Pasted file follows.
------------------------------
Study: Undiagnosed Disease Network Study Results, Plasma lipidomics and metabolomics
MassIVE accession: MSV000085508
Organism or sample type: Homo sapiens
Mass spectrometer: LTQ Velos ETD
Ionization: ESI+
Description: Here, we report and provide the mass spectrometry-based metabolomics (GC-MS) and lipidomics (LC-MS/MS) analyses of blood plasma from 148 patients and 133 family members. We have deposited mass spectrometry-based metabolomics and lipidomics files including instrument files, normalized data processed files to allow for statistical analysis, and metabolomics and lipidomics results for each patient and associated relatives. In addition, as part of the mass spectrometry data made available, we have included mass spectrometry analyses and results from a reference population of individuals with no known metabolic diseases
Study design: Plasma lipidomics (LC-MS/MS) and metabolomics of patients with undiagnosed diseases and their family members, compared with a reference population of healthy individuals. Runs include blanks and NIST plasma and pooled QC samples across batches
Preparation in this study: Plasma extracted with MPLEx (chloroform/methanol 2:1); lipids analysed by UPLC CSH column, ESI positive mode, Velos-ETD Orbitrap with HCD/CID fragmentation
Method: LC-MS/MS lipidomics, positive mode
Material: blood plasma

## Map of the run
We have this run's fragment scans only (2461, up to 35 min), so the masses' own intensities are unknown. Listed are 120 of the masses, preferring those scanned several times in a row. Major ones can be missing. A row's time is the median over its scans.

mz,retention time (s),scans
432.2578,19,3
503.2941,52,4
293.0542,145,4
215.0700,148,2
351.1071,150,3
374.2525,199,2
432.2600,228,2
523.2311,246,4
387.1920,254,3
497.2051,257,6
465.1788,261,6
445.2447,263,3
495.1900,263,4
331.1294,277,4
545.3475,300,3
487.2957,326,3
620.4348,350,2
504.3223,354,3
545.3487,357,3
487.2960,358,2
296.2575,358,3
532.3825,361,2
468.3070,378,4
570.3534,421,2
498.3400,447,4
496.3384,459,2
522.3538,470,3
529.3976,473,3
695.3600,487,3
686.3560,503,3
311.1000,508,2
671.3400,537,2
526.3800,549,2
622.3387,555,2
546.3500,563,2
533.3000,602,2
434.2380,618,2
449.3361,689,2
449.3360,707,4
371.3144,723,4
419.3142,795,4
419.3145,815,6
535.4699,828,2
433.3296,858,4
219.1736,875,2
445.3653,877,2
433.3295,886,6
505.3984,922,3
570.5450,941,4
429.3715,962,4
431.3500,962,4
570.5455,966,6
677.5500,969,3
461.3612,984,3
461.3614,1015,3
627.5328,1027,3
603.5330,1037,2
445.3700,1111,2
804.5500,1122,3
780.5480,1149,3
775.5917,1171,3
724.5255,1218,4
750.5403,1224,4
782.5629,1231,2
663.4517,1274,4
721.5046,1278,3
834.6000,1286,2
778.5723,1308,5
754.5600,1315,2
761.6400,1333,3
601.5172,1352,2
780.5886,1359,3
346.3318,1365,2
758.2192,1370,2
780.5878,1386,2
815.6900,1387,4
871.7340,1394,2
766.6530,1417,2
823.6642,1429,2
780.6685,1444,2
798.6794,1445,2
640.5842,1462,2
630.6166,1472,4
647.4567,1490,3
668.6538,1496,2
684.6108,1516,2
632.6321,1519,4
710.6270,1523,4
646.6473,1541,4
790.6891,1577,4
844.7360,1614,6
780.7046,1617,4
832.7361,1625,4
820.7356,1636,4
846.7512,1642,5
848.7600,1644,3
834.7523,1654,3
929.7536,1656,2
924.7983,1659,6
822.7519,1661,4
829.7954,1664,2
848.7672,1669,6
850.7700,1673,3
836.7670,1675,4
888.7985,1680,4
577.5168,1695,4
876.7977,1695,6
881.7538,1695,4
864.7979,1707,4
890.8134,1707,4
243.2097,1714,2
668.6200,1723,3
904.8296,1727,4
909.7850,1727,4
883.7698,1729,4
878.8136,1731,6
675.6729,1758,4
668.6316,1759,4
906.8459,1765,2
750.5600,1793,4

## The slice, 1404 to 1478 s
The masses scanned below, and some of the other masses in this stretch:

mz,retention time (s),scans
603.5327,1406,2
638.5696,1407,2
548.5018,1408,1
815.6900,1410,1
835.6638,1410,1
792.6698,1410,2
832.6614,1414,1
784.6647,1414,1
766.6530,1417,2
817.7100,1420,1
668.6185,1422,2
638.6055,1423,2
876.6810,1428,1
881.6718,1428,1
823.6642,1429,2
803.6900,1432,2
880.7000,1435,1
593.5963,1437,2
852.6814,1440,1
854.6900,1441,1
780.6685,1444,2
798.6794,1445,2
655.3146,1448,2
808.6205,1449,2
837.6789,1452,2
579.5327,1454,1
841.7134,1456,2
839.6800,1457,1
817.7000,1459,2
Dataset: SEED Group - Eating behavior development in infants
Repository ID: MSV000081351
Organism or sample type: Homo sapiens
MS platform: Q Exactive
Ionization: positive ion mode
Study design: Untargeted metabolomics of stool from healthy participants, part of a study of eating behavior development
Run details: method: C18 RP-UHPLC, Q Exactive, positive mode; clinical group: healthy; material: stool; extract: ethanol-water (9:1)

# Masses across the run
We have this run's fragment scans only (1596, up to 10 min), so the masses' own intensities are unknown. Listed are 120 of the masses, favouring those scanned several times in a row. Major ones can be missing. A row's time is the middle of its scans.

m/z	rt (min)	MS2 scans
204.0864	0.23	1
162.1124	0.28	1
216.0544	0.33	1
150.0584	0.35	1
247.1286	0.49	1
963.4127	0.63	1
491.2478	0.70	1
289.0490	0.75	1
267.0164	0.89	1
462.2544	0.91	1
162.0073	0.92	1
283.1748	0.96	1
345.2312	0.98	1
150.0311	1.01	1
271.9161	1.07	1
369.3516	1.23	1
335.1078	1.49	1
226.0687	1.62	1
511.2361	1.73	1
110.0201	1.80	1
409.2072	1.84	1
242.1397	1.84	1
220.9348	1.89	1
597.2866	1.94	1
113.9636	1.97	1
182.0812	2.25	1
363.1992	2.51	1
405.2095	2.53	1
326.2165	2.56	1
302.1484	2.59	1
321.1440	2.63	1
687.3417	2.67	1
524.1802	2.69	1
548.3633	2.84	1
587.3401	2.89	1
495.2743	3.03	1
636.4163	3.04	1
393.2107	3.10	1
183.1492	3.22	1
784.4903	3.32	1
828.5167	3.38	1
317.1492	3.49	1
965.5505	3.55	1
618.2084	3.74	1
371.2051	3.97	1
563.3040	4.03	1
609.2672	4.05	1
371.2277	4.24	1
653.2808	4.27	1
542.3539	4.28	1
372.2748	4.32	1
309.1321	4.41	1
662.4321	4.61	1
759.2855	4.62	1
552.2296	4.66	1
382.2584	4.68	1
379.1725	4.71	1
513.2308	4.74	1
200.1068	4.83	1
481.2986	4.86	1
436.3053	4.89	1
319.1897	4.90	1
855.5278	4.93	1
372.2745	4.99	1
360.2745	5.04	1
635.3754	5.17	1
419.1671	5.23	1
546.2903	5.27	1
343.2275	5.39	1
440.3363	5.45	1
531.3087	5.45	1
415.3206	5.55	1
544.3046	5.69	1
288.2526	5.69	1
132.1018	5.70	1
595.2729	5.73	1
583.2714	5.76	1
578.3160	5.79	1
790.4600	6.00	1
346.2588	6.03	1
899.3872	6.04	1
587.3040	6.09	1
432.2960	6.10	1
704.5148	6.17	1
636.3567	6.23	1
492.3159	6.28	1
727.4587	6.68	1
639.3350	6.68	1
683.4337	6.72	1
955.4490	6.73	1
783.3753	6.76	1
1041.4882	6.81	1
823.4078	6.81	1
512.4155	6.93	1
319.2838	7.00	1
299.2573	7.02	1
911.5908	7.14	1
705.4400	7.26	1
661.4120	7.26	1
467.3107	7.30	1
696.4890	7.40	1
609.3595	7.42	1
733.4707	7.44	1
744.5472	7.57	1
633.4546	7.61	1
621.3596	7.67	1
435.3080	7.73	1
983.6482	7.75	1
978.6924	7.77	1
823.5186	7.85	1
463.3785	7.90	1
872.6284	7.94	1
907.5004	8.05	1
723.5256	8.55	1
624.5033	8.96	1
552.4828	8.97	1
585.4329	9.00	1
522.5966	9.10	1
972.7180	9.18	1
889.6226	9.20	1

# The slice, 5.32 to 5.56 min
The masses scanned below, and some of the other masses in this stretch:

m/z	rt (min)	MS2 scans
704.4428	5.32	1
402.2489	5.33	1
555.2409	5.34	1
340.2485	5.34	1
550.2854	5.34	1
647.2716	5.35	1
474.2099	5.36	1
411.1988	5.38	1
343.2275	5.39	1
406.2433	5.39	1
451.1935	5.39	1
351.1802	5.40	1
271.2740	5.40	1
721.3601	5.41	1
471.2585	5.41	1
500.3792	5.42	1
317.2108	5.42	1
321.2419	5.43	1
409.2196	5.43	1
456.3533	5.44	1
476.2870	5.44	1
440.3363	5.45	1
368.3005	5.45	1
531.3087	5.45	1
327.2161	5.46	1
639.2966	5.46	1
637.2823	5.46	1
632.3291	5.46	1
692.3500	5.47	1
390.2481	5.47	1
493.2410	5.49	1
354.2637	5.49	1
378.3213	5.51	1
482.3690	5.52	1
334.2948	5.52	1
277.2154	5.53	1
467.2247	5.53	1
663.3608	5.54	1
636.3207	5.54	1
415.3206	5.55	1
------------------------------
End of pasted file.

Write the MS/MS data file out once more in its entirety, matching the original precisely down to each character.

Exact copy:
Study: Undiagnosed Disease Network Study Results, Plasma lipidomics and metabolomics
MassIVE accession: MSV000085508
Organism or sample type: Homo sapiens
Mass spectrometer: LTQ Velos ETD
Ionization: ESI+
Description: Here, we report and provide the mass spectrometry-based metabolomics (GC-MS) and lipidomics (LC-MS/MS) analyses of blood plasma from 148 patients and 133 family members. We have deposited mass spectrometry-based metabolomics and lipidomics files including instrument files, normalized data processed files to allow for statistical analysis, and metabolomics and lipidomics results for each patient and associated relatives. In addition, as part of the mass spectrometry data made available, we have included mass spectrometry analyses and results from a reference population of individuals with no known metabolic diseases
Study design: Plasma lipidomics (LC-MS/MS) and metabolomics of patients with undiagnosed diseases and their family members, compared with a reference population of healthy individuals. Runs include blanks and NIST plasma and pooled QC samples across batches
Preparation in this study: Plasma extracted with MPLEx (chloroform/methanol 2:1); lipids analysed by UPLC CSH column, ESI positive mode, Velos-ETD Orbitrap with HCD/CID fragmentation
Method: LC-MS/MS lipidomics, positive mode
Material: blood plasma

## Map of the run
We have this run's fragment scans only (2461, up to 35 min), so the masses' own intensities are unknown. Listed are 120 of the masses, preferring those scanned several times in a row. Major ones can be missing. A row's time is the median over its scans.

mz,retention time (s),scans
432.2578,19,3
503.2941,52,4
293.0542,145,4
215.0700,148,2
351.1071,150,3
374.2525,199,2
432.2600,228,2
523.2311,246,4
387.1920,254,3
497.2051,257,6
465.1788,261,6
445.2447,263,3
495.1900,263,4
331.1294,277,4
545.3475,300,3
487.2957,326,3
620.4348,350,2
504.3223,354,3
545.3487,357,3
487.2960,358,2
296.2575,358,3
532.3825,361,2
468.3070,378,4
570.3534,421,2
498.3400,447,4
496.3384,459,2
522.3538,470,3
529.3976,473,3
695.3600,487,3
686.3560,503,3
311.1000,508,2
671.3400,537,2
526.3800,549,2
622.3387,555,2
546.3500,563,2
533.3000,602,2
434.2380,618,2
449.3361,689,2
449.3360,707,4
371.3144,723,4
419.3142,795,4
419.3145,815,6
535.4699,828,2
433.3296,858,4
219.1736,875,2
445.3653,877,2
433.3295,886,6
505.3984,922,3
570.5450,941,4
429.3715,962,4
431.3500,962,4
570.5455,966,6
677.5500,969,3
461.3612,984,3
461.3614,1015,3
627.5328,1027,3
603.5330,1037,2
445.3700,1111,2
804.5500,1122,3
780.5480,1149,3
775.5917,1171,3
724.5255,1218,4
750.5403,1224,4
782.5629,1231,2
663.4517,1274,4
721.5046,1278,3
834.6000,1286,2
778.5723,1308,5
754.5600,1315,2
761.6400,1333,3
601.5172,1352,2
780.5886,1359,3
346.3318,1365,2
758.2192,1370,2
780.5878,1386,2
815.6900,1387,4
871.7340,1394,2
766.6530,1417,2
823.6642,1429,2
780.6685,1444,2
798.6794,1445,2
640.5842,1462,2
630.6166,1472,4
647.4567,1490,3
668.6538,1496,2
684.6108,1516,2
632.6321,1519,4
710.6270,1523,4
646.6473,1541,4
790.6891,1577,4
844.7360,1614,6
780.7046,1617,4
832.7361,1625,4
820.7356,1636,4
846.7512,1642,5
848.7600,1644,3
834.7523,1654,3
929.7536,1656,2
924.7983,1659,6
822.7519,1661,4
829.7954,1664,2
848.7672,1669,6
850.7700,1673,3
836.7670,1675,4
888.7985,1680,4
577.5168,1695,4
876.7977,1695,6
881.7538,1695,4
864.7979,1707,4
890.8134,1707,4
243.2097,1714,2
668.6200,1723,3
904.8296,1727,4
909.7850,1727,4
883.7698,1729,4
878.8136,1731,6
675.6729,1758,4
668.6316,1759,4
906.8459,1765,2
750.5600,1793,4

## The slice, 1404 to 1478 s
The masses scanned below, and some of the other masses in this stretch:

mz,retention time (s),scans
603.5327,1406,2
638.5696,1407,2
548.5018,1408,1
815.6900,1410,1
835.6638,1410,1
792.6698,1410,2
832.6614,1414,1
784.6647,1414,1
766.6530,1417,2
817.7100,1420,1
668.6185,1422,2
638.6055,1423,2
876.6810,1428,1
881.6718,1428,1
823.6642,1429,2
803.6900,1432,2
880.7000,1435,1
593.5963,1437,2
852.6814,1440,1
854.6900,1441,1
780.6685,1444,2
798.6794,1445,2
655.3146,1448,2
808.6205,1449,2
837.6789,1452,2
579.5327,1454,1
841.7134,1456,2
839.6800,1457,1
817.7000,1459,2
Dataset: SEED Group - Eating behavior development in infants
Repository ID: MSV000081351
Organism or sample type: Homo sapiens
MS platform: Q Exactive
Ionization: positive ion mode
Study design: Untargeted metabolomics of stool from healthy participants, part of a study of eating behavior development
Run details: method: C18 RP-UHPLC, Q Exactive, positive mode; clinical group: healthy; material: stool; extract: ethanol-water (9:1)

# Masses across the run
We have this run's fragment scans only (1596, up to 10 min), so the masses' own intensities are unknown. Listed are 120 of the masses, favouring those scanned several times in a row. Major ones can be missing. A row's time is the middle of its scans.

m/z	rt (min)	MS2 scans
204.0864	0.23	1
162.1124	0.28	1
216.0544	0.33	1
150.0584	0.35	1
247.1286	0.49	1
963.4127	0.63	1
491.2478	0.70	1
289.0490	0.75	1
267.0164	0.89	1
462.2544	0.91	1
162.0073	0.92	1
283.1748	0.96	1
345.2312	0.98	1
150.0311	1.01	1
271.9161	1.07	1
369.3516	1.23	1
335.1078	1.49	1
226.0687	1.62	1
511.2361	1.73	1
110.0201	1.80	1
409.2072	1.84	1
242.1397	1.84	1
220.9348	1.89	1
597.2866	1.94	1
113.9636	1.97	1
182.0812	2.25	1
363.1992	2.51	1
405.2095	2.53	1
326.2165	2.56	1
302.1484	2.59	1
321.1440	2.63	1
687.3417	2.67	1
524.1802	2.69	1
548.3633	2.84	1
587.3401	2.89	1
495.2743	3.03	1
636.4163	3.04	1
393.2107	3.10	1
183.1492	3.22	1
784.4903	3.32	1
828.5167	3.38	1
317.1492	3.49	1
965.5505	3.55	1
618.2084	3.74	1
371.2051	3.97	1
563.3040	4.03	1
609.2672	4.05	1
371.2277	4.24	1
653.2808	4.27	1
542.3539	4.28	1
372.2748	4.32	1
309.1321	4.41	1
662.4321	4.61	1
759.2855	4.62	1
552.2296	4.66	1
382.2584	4.68	1
379.1725	4.71	1
513.2308	4.74	1
200.1068	4.83	1
481.2986	4.86	1
436.3053	4.89	1
319.1897	4.90	1
855.5278	4.93	1
372.2745	4.99	1
360.2745	5.04	1
635.3754	5.17	1
419.1671	5.23	1
546.2903	5.27	1
343.2275	5.39	1
440.3363	5.45	1
531.3087	5.45	1
415.3206	5.55	1
544.3046	5.69	1
288.2526	5.69	1
132.1018	5.70	1
595.2729	5.73	1
583.2714	5.76	1
578.3160	5.79	1
790.4600	6.00	1
346.2588	6.03	1
899.3872	6.04	1
587.3040	6.09	1
432.2960	6.10	1
704.5148	6.17	1
636.3567	6.23	1
492.3159	6.28	1
727.4587	6.68	1
639.3350	6.68	1
683.4337	6.72	1
955.4490	6.73	1
783.3753	6.76	1
1041.4882	6.81	1
823.4078	6.81	1
512.4155	6.93	1
319.2838	7.00	1
299.2573	7.02	1
911.5908	7.14	1
705.4400	7.26	1
661.4120	7.26	1
467.3107	7.30	1
696.4890	7.40	1
609.3595	7.42	1
733.4707	7.44	1
744.5472	7.57	1
633.4546	7.61	1
621.3596	7.67	1
435.3080	7.73	1
983.6482	7.75	1
978.6924	7.77	1
823.5186	7.85	1
463.3785	7.90	1
872.6284	7.94	1
907.5004	8.05	1
723.5256	8.55	1
624.5033	8.96	1
552.4828	8.97	1
585.4329	9.00	1
522.5966	9.10	1
972.7180	9.18	1
889.6226	9.20	1

# The slice, 5.32 to 5.56 min
The masses scanned below, and some of the other masses in this stretch:

m/z	rt (min)	MS2 scans
704.4428	5.32	1
402.2489	5.33	1
555.2409	5.34	1
340.2485	5.34	1
550.2854	5.34	1
647.2716	5.35	1
474.2099	5.36	1
411.1988	5.38	1
343.2275	5.39	1
406.2433	5.39	1
451.1935	5.39	1
351.1802	5.40	1
271.2740	5.40	1
721.3601	5.41	1
471.2585	5.41	1
500.3792	5.42	1
317.2108	5.42	1
321.2419	5.43	1
409.2196	5.43	1
456.3533	5.44	1
476.2870	5.44	1
440.3363	5.45	1
368.3005	5.45	1
531.3087	5.45	1
327.2161	5.46	1
639.2966	5.46	1
637.2823	5.46	1
632.3291	5.46	1
692.3500	5.47	1
390.2481	5.47	1
493.2410	5.49	1
354.2637	5.49	1
378.3213	5.51	1
482.3690	5.52	1
334.2948	5.52	1
277.2154	5.53	1
467.2247	5.53	1
663.3608	5.54	1
636.3207	5.54	1
415.3206	5.55	1